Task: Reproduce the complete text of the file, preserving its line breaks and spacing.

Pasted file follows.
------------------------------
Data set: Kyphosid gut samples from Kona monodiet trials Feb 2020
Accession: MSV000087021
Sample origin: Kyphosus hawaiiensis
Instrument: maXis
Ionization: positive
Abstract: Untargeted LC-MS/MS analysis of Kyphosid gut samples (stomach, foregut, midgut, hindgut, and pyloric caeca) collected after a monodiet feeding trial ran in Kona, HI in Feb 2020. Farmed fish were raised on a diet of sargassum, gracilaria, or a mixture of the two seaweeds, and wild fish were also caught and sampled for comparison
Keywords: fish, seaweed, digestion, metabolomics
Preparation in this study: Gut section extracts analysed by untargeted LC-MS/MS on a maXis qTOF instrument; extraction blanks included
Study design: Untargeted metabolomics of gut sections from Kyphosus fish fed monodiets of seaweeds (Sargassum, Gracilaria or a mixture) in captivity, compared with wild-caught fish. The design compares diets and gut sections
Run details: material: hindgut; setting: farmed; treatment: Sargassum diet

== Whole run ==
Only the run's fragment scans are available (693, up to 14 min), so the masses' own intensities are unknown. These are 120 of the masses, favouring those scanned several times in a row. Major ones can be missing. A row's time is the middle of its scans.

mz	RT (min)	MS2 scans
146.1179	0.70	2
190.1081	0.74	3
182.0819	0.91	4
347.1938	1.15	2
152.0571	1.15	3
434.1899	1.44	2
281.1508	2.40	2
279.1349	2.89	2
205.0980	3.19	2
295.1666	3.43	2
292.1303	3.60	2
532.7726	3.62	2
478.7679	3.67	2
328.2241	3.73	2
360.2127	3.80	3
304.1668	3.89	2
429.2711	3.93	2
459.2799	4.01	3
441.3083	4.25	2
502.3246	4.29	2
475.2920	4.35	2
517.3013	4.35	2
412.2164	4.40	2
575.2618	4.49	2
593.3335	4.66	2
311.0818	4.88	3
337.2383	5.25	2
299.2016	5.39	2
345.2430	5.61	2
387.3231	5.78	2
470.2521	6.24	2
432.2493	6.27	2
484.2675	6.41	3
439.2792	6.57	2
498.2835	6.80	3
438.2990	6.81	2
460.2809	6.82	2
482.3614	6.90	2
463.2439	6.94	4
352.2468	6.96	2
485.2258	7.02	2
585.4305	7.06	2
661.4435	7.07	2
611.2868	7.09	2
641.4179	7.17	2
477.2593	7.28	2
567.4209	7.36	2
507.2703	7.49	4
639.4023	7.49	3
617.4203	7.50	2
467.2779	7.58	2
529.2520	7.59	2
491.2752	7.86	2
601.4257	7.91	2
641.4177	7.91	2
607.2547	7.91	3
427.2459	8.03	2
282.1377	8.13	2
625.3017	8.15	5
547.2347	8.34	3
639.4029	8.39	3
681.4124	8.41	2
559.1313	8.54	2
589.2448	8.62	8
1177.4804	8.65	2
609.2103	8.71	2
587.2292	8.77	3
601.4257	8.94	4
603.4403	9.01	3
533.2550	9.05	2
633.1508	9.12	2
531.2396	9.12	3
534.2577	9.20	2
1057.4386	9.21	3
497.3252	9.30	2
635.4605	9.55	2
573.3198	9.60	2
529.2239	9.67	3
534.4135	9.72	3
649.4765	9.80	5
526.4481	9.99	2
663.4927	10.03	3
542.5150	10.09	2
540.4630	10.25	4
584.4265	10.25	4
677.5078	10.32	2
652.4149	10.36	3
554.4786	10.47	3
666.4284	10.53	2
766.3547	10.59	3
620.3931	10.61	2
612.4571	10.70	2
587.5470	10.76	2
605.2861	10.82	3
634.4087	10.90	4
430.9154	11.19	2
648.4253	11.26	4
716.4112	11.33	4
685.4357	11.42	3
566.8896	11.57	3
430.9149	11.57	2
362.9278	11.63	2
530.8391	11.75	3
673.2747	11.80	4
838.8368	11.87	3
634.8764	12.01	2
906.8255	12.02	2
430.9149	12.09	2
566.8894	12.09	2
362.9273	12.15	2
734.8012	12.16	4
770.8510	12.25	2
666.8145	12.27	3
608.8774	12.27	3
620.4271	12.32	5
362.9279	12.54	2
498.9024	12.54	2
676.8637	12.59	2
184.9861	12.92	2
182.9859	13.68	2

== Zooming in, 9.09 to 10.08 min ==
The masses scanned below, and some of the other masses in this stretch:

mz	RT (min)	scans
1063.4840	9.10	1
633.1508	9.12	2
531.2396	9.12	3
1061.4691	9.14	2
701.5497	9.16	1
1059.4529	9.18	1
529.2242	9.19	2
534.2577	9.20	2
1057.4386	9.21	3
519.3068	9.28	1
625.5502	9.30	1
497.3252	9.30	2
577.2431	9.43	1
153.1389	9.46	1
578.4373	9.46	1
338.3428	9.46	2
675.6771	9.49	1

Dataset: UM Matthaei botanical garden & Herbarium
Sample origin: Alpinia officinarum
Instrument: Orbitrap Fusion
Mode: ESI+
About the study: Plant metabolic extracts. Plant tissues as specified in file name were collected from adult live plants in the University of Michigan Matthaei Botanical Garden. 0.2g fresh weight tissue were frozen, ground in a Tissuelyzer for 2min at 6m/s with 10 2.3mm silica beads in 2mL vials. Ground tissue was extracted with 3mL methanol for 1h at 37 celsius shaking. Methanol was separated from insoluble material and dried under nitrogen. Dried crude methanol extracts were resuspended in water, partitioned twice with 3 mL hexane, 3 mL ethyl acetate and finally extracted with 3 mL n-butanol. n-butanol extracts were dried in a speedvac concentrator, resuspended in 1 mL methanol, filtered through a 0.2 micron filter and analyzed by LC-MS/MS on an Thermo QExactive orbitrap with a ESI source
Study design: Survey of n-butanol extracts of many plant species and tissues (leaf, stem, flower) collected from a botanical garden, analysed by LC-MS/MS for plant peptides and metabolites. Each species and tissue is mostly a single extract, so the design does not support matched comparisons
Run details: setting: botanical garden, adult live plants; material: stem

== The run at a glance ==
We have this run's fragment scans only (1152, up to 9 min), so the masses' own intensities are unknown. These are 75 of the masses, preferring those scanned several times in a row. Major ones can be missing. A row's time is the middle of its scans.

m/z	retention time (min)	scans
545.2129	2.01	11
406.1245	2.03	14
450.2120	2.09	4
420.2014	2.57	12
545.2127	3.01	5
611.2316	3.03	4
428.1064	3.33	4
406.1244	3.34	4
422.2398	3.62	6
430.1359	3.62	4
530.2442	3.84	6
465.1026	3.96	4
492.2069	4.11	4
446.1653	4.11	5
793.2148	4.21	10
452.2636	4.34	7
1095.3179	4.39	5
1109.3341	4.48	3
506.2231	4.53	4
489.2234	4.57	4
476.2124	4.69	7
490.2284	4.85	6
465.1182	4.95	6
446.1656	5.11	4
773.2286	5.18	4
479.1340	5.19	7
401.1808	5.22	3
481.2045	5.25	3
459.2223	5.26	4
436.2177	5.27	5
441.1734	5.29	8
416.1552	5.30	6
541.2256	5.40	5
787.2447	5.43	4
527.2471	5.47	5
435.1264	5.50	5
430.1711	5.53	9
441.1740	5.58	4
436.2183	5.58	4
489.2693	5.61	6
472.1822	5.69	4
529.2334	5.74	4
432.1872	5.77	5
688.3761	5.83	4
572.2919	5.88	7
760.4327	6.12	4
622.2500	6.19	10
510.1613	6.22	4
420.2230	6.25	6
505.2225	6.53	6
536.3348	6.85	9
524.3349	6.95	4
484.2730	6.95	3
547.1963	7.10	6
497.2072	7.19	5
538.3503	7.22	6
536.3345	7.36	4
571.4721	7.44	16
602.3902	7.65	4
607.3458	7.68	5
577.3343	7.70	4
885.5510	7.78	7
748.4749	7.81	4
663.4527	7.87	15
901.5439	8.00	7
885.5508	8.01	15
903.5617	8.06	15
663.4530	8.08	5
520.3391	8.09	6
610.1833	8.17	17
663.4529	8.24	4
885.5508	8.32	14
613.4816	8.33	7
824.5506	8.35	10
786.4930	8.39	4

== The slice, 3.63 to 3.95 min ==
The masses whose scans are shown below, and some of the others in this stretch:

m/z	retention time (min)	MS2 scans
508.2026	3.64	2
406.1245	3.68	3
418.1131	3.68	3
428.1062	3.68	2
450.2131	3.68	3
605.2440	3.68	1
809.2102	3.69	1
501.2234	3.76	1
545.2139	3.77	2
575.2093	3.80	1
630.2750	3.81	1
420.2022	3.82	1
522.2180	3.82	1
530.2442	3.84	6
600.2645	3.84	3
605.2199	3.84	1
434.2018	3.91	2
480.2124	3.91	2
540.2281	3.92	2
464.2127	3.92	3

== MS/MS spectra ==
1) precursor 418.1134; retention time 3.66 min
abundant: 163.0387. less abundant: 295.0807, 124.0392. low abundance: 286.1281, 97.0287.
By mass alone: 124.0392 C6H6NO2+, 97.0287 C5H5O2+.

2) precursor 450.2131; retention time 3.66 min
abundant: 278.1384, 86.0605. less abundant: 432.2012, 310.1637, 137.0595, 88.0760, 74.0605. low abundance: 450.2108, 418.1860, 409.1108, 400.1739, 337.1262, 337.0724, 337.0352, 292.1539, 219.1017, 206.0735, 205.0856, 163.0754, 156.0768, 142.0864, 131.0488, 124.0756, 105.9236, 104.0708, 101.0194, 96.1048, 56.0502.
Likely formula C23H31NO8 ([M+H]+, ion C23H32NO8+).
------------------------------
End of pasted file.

Data set: Kyphosid gut samples from Kona monodiet trials Feb 2020
Accession: MSV000087021
Sample origin: Kyphosus hawaiiensis
Instrument: maXis
Ionization: positive
Abstract: Untargeted LC-MS/MS analysis of Kyphosid gut samples (stomach, foregut, midgut, hindgut, and pyloric caeca) collected after a monodiet feeding trial ran in Kona, HI in Feb 2020. Farmed fish were raised on a diet of sargassum, gracilaria, or a mixture of the two seaweeds, and wild fish were also caught and sampled for comparison
Keywords: fish, seaweed, digestion, metabolomics
Preparation in this study: Gut section extracts analysed by untargeted LC-MS/MS on a maXis qTOF instrument; extraction blanks included
Study design: Untargeted metabolomics of gut sections from Kyphosus fish fed monodiets of seaweeds (Sargassum, Gracilaria or a mixture) in captivity, compared with wild-caught fish. The design compares diets and gut sections
Run details: material: hindgut; setting: farmed; treatment: Sargassum diet

== Whole run ==
Only the run's fragment scans are available (693, up to 14 min), so the masses' own intensities are unknown. These are 120 of the masses, favouring those scanned several times in a row. Major ones can be missing. A row's time is the middle of its scans.

mz	RT (min)	MS2 scans
146.1179	0.70	2
190.1081	0.74	3
182.0819	0.91	4
347.1938	1.15	2
152.0571	1.15	3
434.1899	1.44	2
281.1508	2.40	2
279.1349	2.89	2
205.0980	3.19	2
295.1666	3.43	2
292.1303	3.60	2
532.7726	3.62	2
478.7679	3.67	2
328.2241	3.73	2
360.2127	3.80	3
304.1668	3.89	2
429.2711	3.93	2
459.2799	4.01	3
441.3083	4.25	2
502.3246	4.29	2
475.2920	4.35	2
517.3013	4.35	2
412.2164	4.40	2
575.2618	4.49	2
593.3335	4.66	2
311.0818	4.88	3
337.2383	5.25	2
299.2016	5.39	2
345.2430	5.61	2
387.3231	5.78	2
470.2521	6.24	2
432.2493	6.27	2
484.2675	6.41	3
439.2792	6.57	2
498.2835	6.80	3
438.2990	6.81	2
460.2809	6.82	2
482.3614	6.90	2
463.2439	6.94	4
352.2468	6.96	2
485.2258	7.02	2
585.4305	7.06	2
661.4435	7.07	2
611.2868	7.09	2
641.4179	7.17	2
477.2593	7.28	2
567.4209	7.36	2
507.2703	7.49	4
639.4023	7.49	3
617.4203	7.50	2
467.2779	7.58	2
529.2520	7.59	2
491.2752	7.86	2
601.4257	7.91	2
641.4177	7.91	2
607.2547	7.91	3
427.2459	8.03	2
282.1377	8.13	2
625.3017	8.15	5
547.2347	8.34	3
639.4029	8.39	3
681.4124	8.41	2
559.1313	8.54	2
589.2448	8.62	8
1177.4804	8.65	2
609.2103	8.71	2
587.2292	8.77	3
601.4257	8.94	4
603.4403	9.01	3
533.2550	9.05	2
633.1508	9.12	2
531.2396	9.12	3
534.2577	9.20	2
1057.4386	9.21	3
497.3252	9.30	2
635.4605	9.55	2
573.3198	9.60	2
529.2239	9.67	3
534.4135	9.72	3
649.4765	9.80	5
526.4481	9.99	2
663.4927	10.03	3
542.5150	10.09	2
540.4630	10.25	4
584.4265	10.25	4
677.5078	10.32	2
652.4149	10.36	3
554.4786	10.47	3
666.4284	10.53	2
766.3547	10.59	3
620.3931	10.61	2
612.4571	10.70	2
587.5470	10.76	2
605.2861	10.82	3
634.4087	10.90	4
430.9154	11.19	2
648.4253	11.26	4
716.4112	11.33	4
685.4357	11.42	3
566.8896	11.57	3
430.9149	11.57	2
362.9278	11.63	2
530.8391	11.75	3
673.2747	11.80	4
838.8368	11.87	3
634.8764	12.01	2
906.8255	12.02	2
430.9149	12.09	2
566.8894	12.09	2
362.9273	12.15	2
734.8012	12.16	4
770.8510	12.25	2
666.8145	12.27	3
608.8774	12.27	3
620.4271	12.32	5
362.9279	12.54	2
498.9024	12.54	2
676.8637	12.59	2
184.9861	12.92	2
182.9859	13.68	2

== Zooming in, 9.09 to 10.08 min ==
The masses scanned below, and some of the other masses in this stretch:

mz	RT (min)	scans
1063.4840	9.10	1
633.1508	9.12	2
531.2396	9.12	3
1061.4691	9.14	2
701.5497	9.16	1
1059.4529	9.18	1
529.2242	9.19	2
534.2577	9.20	2
1057.4386	9.21	3
519.3068	9.28	1
625.5502	9.30	1
497.3252	9.30	2
577.2431	9.43	1
153.1389	9.46	1
578.4373	9.46	1
338.3428	9.46	2
675.6771	9.49	1

Dataset: UM Matthaei botanical garden & Herbarium
Sample origin: Alpinia officinarum
Instrument: Orbitrap Fusion
Mode: ESI+
About the study: Plant metabolic extracts. Plant tissues as specified in file name were collected from adult live plants in the University of Michigan Matthaei Botanical Garden. 0.2g fresh weight tissue were frozen, ground in a Tissuelyzer for 2min at 6m/s with 10 2.3mm silica beads in 2mL vials. Ground tissue was extracted with 3mL methanol for 1h at 37 celsius shaking. Methanol was separated from insoluble material and dried under nitrogen. Dried crude methanol extracts were resuspended in water, partitioned twice with 3 mL hexane, 3 mL ethyl acetate and finally extracted with 3 mL n-butanol. n-butanol extracts were dried in a speedvac concentrator, resuspended in 1 mL methanol, filtered through a 0.2 micron filter and analyzed by LC-MS/MS on an Thermo QExactive orbitrap with a ESI source
Study design: Survey of n-butanol extracts of many plant species and tissues (leaf, stem, flower) collected from a botanical garden, analysed by LC-MS/MS for plant peptides and metabolites. Each species and tissue is mostly a single extract, so the design does not support matched comparisons
Run details: setting: botanical garden, adult live plants; material: stem

== The run at a glance ==
We have this run's fragment scans only (1152, up to 9 min), so the masses' own intensities are unknown. These are 75 of the masses, preferring those scanned several times in a row. Major ones can be missing. A row's time is the middle of its scans.

m/z	retention time (min)	scans
545.2129	2.01	11
406.1245	2.03	14
450.2120	2.09	4
420.2014	2.57	12
545.2127	3.01	5
611.2316	3.03	4
428.1064	3.33	4
406.1244	3.34	4
422.2398	3.62	6
430.1359	3.62	4
530.2442	3.84	6
465.1026	3.96	4
492.2069	4.11	4
446.1653	4.11	5
793.2148	4.21	10
452.2636	4.34	7
1095.3179	4.39	5
1109.3341	4.48	3
506.2231	4.53	4
489.2234	4.57	4
476.2124	4.69	7
490.2284	4.85	6
465.1182	4.95	6
446.1656	5.11	4
773.2286	5.18	4
479.1340	5.19	7
401.1808	5.22	3
481.2045	5.25	3
459.2223	5.26	4
436.2177	5.27	5
441.1734	5.29	8
416.1552	5.30	6
541.2256	5.40	5
787.2447	5.43	4
527.2471	5.47	5
435.1264	5.50	5
430.1711	5.53	9
441.1740	5.58	4
436.2183	5.58	4
489.2693	5.61	6
472.1822	5.69	4
529.2334	5.74	4
432.1872	5.77	5
688.3761	5.83	4
572.2919	5.88	7
760.4327	6.12	4
622.2500	6.19	10
510.1613	6.22	4
420.2230	6.25	6
505.2225	6.53	6
536.3348	6.85	9
524.3349	6.95	4
484.2730	6.95	3
547.1963	7.10	6
497.2072	7.19	5
538.3503	7.22	6
536.3345	7.36	4
571.4721	7.44	16
602.3902	7.65	4
607.3458	7.68	5
577.3343	7.70	4
885.5510	7.78	7
748.4749	7.81	4
663.4527	7.87	15
901.5439	8.00	7
885.5508	8.01	15
903.5617	8.06	15
663.4530	8.08	5
520.3391	8.09	6
610.1833	8.17	17
663.4529	8.24	4
885.5508	8.32	14
613.4816	8.33	7
824.5506	8.35	10
786.4930	8.39	4

== The slice, 3.63 to 3.95 min ==
The masses whose scans are shown below, and some of the others in this stretch:

m/z	retention time (min)	MS2 scans
508.2026	3.64	2
406.1245	3.68	3
418.1131	3.68	3
428.1062	3.68	2
450.2131	3.68	3
605.2440	3.68	1
809.2102	3.69	1
501.2234	3.76	1
545.2139	3.77	2
575.2093	3.80	1
630.2750	3.81	1
420.2022	3.82	1
522.2180	3.82	1
530.2442	3.84	6
600.2645	3.84	3
605.2199	3.84	1
434.2018	3.91	2
480.2124	3.91	2
540.2281	3.92	2
464.2127	3.92	3

== MS/MS spectra ==
1) precursor 418.1134; retention time 3.66 min
abundant: 163.0387. less abundant: 295.0807, 124.0392. low abundance: 286.1281, 97.0287.
By mass alone: 124.0392 C6H6NO2+, 97.0287 C5H5O2+.

2) precursor 450.2131; retention time 3.66 min
abundant: 278.1384, 86.0605. less abundant: 432.2012, 310.1637, 137.0595, 88.0760, 74.0605. low abundance: 450.2108, 418.1860, 409.1108, 400.1739, 337.1262, 337.0724, 337.0352, 292.1539, 219.1017, 206.0735, 205.0856, 163.0754, 156.0768, 142.0864, 131.0488, 124.0756, 105.9236, 104.0708, 101.0194, 96.1048, 56.0502.
Likely formula C23H31NO8 ([M+H]+, ion C23H32NO8+).